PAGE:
Zack Digregorio and his doubles partner Sean Hollander compete at the Beijing FIL Luge World Cup on Nov. 21, 2021 in Beijing.
When Zack Digregorio helped with a USA Luge Slider Search event a few months back in his hometown of Medway, Massachusetts, on the sloped driveway at his old elementary school, it brought back memories.
“This was a great event, and it was the way I got into the sport,” Digregorio said. “The whole town of Medway has shown so much support, and it was very cool to have the event at the place I went to school as a kid and next to the hill my friends and I grew up sledding on.”
Now 20 and a member of the U.S. national team, Digregorio was discovered at a similar Slider Search event less than an hour away in Carlisle, Massachusetts, when he was 10 years old.
“I remember it was an adrenaline rush and was very fun to compete against my brother throughout the day, even without there being any timing but just giving each other a hard time if one of us hit a cone going down,” Digregorio recalled. “Nobody in my family, except my mom, knew what luge was at the time. And she told us we were going to get ice cream from a great local place called Kimball Farm, so my whole family came for the trip.”
The luge portion of the trip wasn’t particularly consequential, Digregorio recalled. His tryout went well, but he also wasn’t going to be devastated if that was the start and end of his journey in the sport.
Eventually, he learned it was the beginning.
“A few months later, I remember getting the letter in the mail saying I was invited to come try out again in Lake Placid and was very excited,” he said, “but at the time most of the excitement was from getting to miss a couple days of school.”
Digregorio has been in the sport ever since.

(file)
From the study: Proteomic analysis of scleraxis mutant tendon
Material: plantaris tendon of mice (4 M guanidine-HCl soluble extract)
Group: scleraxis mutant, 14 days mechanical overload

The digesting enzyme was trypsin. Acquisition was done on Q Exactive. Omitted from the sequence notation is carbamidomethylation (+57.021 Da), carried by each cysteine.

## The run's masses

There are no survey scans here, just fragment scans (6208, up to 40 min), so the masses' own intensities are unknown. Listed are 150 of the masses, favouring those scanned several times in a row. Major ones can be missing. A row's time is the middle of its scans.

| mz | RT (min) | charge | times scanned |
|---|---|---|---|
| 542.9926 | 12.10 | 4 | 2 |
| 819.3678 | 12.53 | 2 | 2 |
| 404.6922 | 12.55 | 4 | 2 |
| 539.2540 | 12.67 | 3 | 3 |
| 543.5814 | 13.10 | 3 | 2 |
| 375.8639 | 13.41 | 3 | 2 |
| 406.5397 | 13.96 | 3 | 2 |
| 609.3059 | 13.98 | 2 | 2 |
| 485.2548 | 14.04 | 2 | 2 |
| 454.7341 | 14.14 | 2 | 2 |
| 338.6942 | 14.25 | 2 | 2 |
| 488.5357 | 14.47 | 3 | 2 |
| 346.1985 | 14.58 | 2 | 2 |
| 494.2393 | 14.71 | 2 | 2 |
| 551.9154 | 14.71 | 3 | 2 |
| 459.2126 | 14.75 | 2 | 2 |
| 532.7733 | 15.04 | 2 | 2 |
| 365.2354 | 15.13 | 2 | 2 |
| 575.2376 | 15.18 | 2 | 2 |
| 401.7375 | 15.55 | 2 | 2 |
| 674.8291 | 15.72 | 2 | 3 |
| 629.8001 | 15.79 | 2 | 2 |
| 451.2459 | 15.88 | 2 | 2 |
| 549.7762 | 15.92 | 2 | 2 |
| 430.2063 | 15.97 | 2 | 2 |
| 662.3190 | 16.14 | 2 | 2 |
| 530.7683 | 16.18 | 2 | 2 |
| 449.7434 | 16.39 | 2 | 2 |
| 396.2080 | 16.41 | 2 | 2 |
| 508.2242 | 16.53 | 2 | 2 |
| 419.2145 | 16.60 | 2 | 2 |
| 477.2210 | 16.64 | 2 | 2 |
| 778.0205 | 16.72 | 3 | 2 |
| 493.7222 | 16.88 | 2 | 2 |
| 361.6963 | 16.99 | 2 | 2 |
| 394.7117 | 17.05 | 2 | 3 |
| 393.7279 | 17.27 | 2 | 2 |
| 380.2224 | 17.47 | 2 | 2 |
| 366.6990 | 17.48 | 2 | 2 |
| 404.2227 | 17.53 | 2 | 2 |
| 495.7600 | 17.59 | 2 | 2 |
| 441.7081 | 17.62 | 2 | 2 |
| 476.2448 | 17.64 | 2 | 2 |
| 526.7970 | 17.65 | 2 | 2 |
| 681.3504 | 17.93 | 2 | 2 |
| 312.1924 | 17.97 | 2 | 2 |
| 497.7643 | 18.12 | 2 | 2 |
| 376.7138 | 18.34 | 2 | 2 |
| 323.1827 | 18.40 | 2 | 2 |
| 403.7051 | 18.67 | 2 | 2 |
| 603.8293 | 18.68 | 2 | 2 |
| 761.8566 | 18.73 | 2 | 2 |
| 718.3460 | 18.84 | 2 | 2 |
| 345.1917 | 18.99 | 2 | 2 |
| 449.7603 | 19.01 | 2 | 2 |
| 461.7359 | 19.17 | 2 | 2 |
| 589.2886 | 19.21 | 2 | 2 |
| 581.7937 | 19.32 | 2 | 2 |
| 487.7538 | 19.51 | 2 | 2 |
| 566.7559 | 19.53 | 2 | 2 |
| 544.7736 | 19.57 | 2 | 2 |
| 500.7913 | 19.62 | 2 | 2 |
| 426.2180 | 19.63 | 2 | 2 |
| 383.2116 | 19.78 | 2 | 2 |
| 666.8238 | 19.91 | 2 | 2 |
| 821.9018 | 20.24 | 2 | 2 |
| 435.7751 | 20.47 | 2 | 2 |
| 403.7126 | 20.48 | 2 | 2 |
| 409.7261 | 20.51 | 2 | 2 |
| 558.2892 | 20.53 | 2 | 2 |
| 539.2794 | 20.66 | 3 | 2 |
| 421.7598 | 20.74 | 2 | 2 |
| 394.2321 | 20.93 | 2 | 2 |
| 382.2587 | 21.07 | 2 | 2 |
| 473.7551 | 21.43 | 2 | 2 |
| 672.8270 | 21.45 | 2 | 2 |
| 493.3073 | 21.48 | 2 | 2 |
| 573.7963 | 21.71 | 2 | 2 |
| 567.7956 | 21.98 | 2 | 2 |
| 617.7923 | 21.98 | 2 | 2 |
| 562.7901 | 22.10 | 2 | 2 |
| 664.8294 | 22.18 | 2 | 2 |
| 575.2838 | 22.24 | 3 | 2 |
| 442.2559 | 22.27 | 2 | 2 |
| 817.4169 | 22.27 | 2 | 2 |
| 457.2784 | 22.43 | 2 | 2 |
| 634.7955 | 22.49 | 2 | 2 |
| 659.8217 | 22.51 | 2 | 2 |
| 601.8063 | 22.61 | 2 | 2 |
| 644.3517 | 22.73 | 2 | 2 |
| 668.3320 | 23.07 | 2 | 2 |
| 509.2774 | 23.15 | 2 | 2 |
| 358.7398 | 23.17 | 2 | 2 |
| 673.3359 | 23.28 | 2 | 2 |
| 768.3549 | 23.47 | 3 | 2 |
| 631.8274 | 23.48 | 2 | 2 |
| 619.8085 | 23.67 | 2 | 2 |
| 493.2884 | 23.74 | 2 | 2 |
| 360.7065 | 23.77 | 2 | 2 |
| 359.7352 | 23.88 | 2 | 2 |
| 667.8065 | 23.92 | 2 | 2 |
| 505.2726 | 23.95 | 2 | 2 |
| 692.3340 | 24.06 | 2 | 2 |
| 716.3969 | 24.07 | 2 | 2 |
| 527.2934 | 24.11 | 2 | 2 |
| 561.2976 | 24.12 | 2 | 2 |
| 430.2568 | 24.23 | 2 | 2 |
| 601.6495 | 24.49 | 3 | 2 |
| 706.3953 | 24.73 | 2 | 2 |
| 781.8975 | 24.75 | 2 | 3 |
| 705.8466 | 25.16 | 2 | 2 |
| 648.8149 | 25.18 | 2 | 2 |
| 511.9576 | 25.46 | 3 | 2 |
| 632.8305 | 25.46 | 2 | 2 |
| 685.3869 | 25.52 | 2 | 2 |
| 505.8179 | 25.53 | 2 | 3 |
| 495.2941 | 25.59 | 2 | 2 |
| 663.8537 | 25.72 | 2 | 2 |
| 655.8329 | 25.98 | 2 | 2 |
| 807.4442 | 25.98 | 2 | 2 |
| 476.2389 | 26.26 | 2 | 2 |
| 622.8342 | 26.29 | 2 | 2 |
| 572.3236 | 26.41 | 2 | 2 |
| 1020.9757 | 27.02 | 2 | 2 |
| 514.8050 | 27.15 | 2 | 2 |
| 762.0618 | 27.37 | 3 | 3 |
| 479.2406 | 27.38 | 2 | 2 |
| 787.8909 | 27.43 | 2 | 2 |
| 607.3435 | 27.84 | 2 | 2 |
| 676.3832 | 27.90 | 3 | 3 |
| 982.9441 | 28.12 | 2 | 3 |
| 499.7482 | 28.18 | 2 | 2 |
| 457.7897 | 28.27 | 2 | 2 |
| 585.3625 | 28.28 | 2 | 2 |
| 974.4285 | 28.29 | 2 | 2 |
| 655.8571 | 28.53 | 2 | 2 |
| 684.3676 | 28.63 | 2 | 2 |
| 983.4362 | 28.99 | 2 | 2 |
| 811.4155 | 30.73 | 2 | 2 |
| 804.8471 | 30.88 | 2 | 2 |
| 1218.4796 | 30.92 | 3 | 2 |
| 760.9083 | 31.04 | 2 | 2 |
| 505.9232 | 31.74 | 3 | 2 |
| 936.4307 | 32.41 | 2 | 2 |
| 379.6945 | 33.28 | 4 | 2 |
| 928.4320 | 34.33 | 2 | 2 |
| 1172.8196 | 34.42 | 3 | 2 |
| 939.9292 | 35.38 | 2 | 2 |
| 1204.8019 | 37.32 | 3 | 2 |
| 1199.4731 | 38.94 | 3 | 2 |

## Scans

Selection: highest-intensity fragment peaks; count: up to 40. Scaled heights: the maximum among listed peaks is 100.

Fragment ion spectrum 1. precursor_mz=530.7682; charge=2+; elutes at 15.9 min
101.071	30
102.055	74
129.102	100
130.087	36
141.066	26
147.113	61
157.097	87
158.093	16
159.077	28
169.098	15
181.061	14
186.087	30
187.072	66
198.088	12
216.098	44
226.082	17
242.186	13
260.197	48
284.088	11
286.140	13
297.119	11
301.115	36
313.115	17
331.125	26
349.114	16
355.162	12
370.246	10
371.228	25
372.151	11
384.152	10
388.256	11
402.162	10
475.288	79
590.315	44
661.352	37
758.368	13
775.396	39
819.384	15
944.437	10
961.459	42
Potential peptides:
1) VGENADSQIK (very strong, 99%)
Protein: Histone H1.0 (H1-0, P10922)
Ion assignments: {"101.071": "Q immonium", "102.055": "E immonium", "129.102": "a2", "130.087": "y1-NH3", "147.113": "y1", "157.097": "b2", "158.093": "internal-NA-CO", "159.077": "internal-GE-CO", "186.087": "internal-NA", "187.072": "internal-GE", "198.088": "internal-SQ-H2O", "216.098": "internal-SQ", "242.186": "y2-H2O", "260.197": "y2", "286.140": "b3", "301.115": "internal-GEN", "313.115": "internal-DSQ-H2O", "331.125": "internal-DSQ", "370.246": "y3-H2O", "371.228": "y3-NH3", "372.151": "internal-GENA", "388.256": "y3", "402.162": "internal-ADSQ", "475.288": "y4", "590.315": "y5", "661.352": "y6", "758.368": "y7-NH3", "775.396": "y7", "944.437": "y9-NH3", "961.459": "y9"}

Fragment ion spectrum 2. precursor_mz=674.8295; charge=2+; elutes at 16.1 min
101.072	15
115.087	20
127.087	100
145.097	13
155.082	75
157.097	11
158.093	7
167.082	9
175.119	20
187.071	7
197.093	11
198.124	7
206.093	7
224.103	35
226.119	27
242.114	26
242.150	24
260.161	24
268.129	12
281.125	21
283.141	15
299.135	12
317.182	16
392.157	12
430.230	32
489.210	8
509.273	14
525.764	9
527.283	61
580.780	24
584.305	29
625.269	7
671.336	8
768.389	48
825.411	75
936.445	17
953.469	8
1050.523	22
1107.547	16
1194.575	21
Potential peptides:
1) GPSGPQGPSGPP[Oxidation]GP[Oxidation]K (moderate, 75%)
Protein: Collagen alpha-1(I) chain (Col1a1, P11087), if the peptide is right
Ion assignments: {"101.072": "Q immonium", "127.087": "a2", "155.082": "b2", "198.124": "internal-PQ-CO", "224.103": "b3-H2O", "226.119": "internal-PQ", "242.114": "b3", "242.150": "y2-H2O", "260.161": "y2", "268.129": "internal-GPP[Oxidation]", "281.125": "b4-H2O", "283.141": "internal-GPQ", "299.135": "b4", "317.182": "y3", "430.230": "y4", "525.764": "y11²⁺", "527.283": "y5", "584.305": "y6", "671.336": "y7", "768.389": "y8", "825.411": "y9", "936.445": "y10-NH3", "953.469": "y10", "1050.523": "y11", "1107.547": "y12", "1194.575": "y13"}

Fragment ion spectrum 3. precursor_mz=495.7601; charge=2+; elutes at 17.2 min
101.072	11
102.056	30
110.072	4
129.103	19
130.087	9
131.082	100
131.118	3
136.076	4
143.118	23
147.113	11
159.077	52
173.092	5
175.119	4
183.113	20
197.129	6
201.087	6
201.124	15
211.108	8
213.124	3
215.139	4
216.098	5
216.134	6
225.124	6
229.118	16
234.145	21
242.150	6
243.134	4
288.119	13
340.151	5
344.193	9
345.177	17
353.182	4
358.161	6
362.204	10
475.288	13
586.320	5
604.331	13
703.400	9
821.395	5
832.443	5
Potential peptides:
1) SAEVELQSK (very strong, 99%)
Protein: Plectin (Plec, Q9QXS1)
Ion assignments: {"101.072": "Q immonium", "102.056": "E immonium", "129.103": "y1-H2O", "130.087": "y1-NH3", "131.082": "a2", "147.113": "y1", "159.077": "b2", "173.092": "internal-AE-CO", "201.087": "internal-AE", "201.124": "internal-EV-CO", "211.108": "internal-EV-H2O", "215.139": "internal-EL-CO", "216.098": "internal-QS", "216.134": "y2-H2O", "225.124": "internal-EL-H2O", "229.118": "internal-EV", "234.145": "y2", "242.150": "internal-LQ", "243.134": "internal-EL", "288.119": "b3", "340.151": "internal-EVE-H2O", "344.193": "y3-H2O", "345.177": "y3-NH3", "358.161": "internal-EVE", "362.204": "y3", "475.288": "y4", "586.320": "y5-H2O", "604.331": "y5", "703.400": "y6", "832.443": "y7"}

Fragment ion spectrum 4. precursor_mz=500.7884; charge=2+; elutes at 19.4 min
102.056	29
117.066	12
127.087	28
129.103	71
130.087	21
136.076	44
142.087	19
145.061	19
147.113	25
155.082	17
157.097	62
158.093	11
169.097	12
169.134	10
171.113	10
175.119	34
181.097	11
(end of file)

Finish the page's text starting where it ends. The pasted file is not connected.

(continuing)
“Overall, I had a love for the sport at a young age and that has never left,” he said, “which pushes me through all the ups and downs and makes it so in 10 years I can be competing with all the best athletes in the world.”
Digregorio, who won a silver medal at a junior world cup singles race at Altenburg, Germany, in 2019, is currently competing in doubles with new partner Sean Hollander. The duo placed 22nd in last weekend’s world cup race in Igls, Austria.
“I feel like my progress in the sport has been a very long roller coaster,” Digregorio said, “with some weeks and months feeling like I learn something and get better every second I’m doing luge, and other days where I can’t get out of my own way, which has shown more than ever in my recent switch to doubles.”
Digregorio was pleased with slider search event in his hometown, which drew about 60 kids.
“I thought it was a really good turnout,” he said. “Almost all the groups were full, and the kids all were having fun and, most importantly, no one got hurt.”
What advice would Digregorio give to kids who might want to try the sport?
“I would tell them to get out to a local Slider Search, or if you are close to Lake Placid, go up for a weekend and do a club session that (USA Luge Head of Development) Aidan Kelly coaches and see if you like it,” Digregorio said. “The first couple of years are not too much of a commitment, and I kept playing other sports like lacrosse all the way through high school. If they enjoy it on pavement, they will love it when they get to try it on ice.”
USA Luge began holding Slider Searches for ages 9-13 in 1985. The intent is to “identify, train and qualify young athletes for the USA Luge Development Team.” Over those 36 years, the program has traveled more than a quarter-million miles and introduced luge to more than 25,000 youngsters.
At the events, athletes are taught the basics and take several runs down a paved course on wheeled sleds. They are also put through fitness tests. Promising candidates are then invited to try luge on ice at a sanctioned training site.
Most of the junior national team was recruited through the program. Erin Hamlin, 2014 Olympic bronze medalist and 2009 world champion, came from a 1999 search. Brian Martin, 1998 Olympic bronze medalist and 2002 Olympic silver medalist, was identified at one in 1987. Some 70 percent of Olympic teams since 2002 were developed through the program, according to USA Luge.
For more information on the slider search, email firstname.lastname@example.org, or call 1-800-USA-LUGE.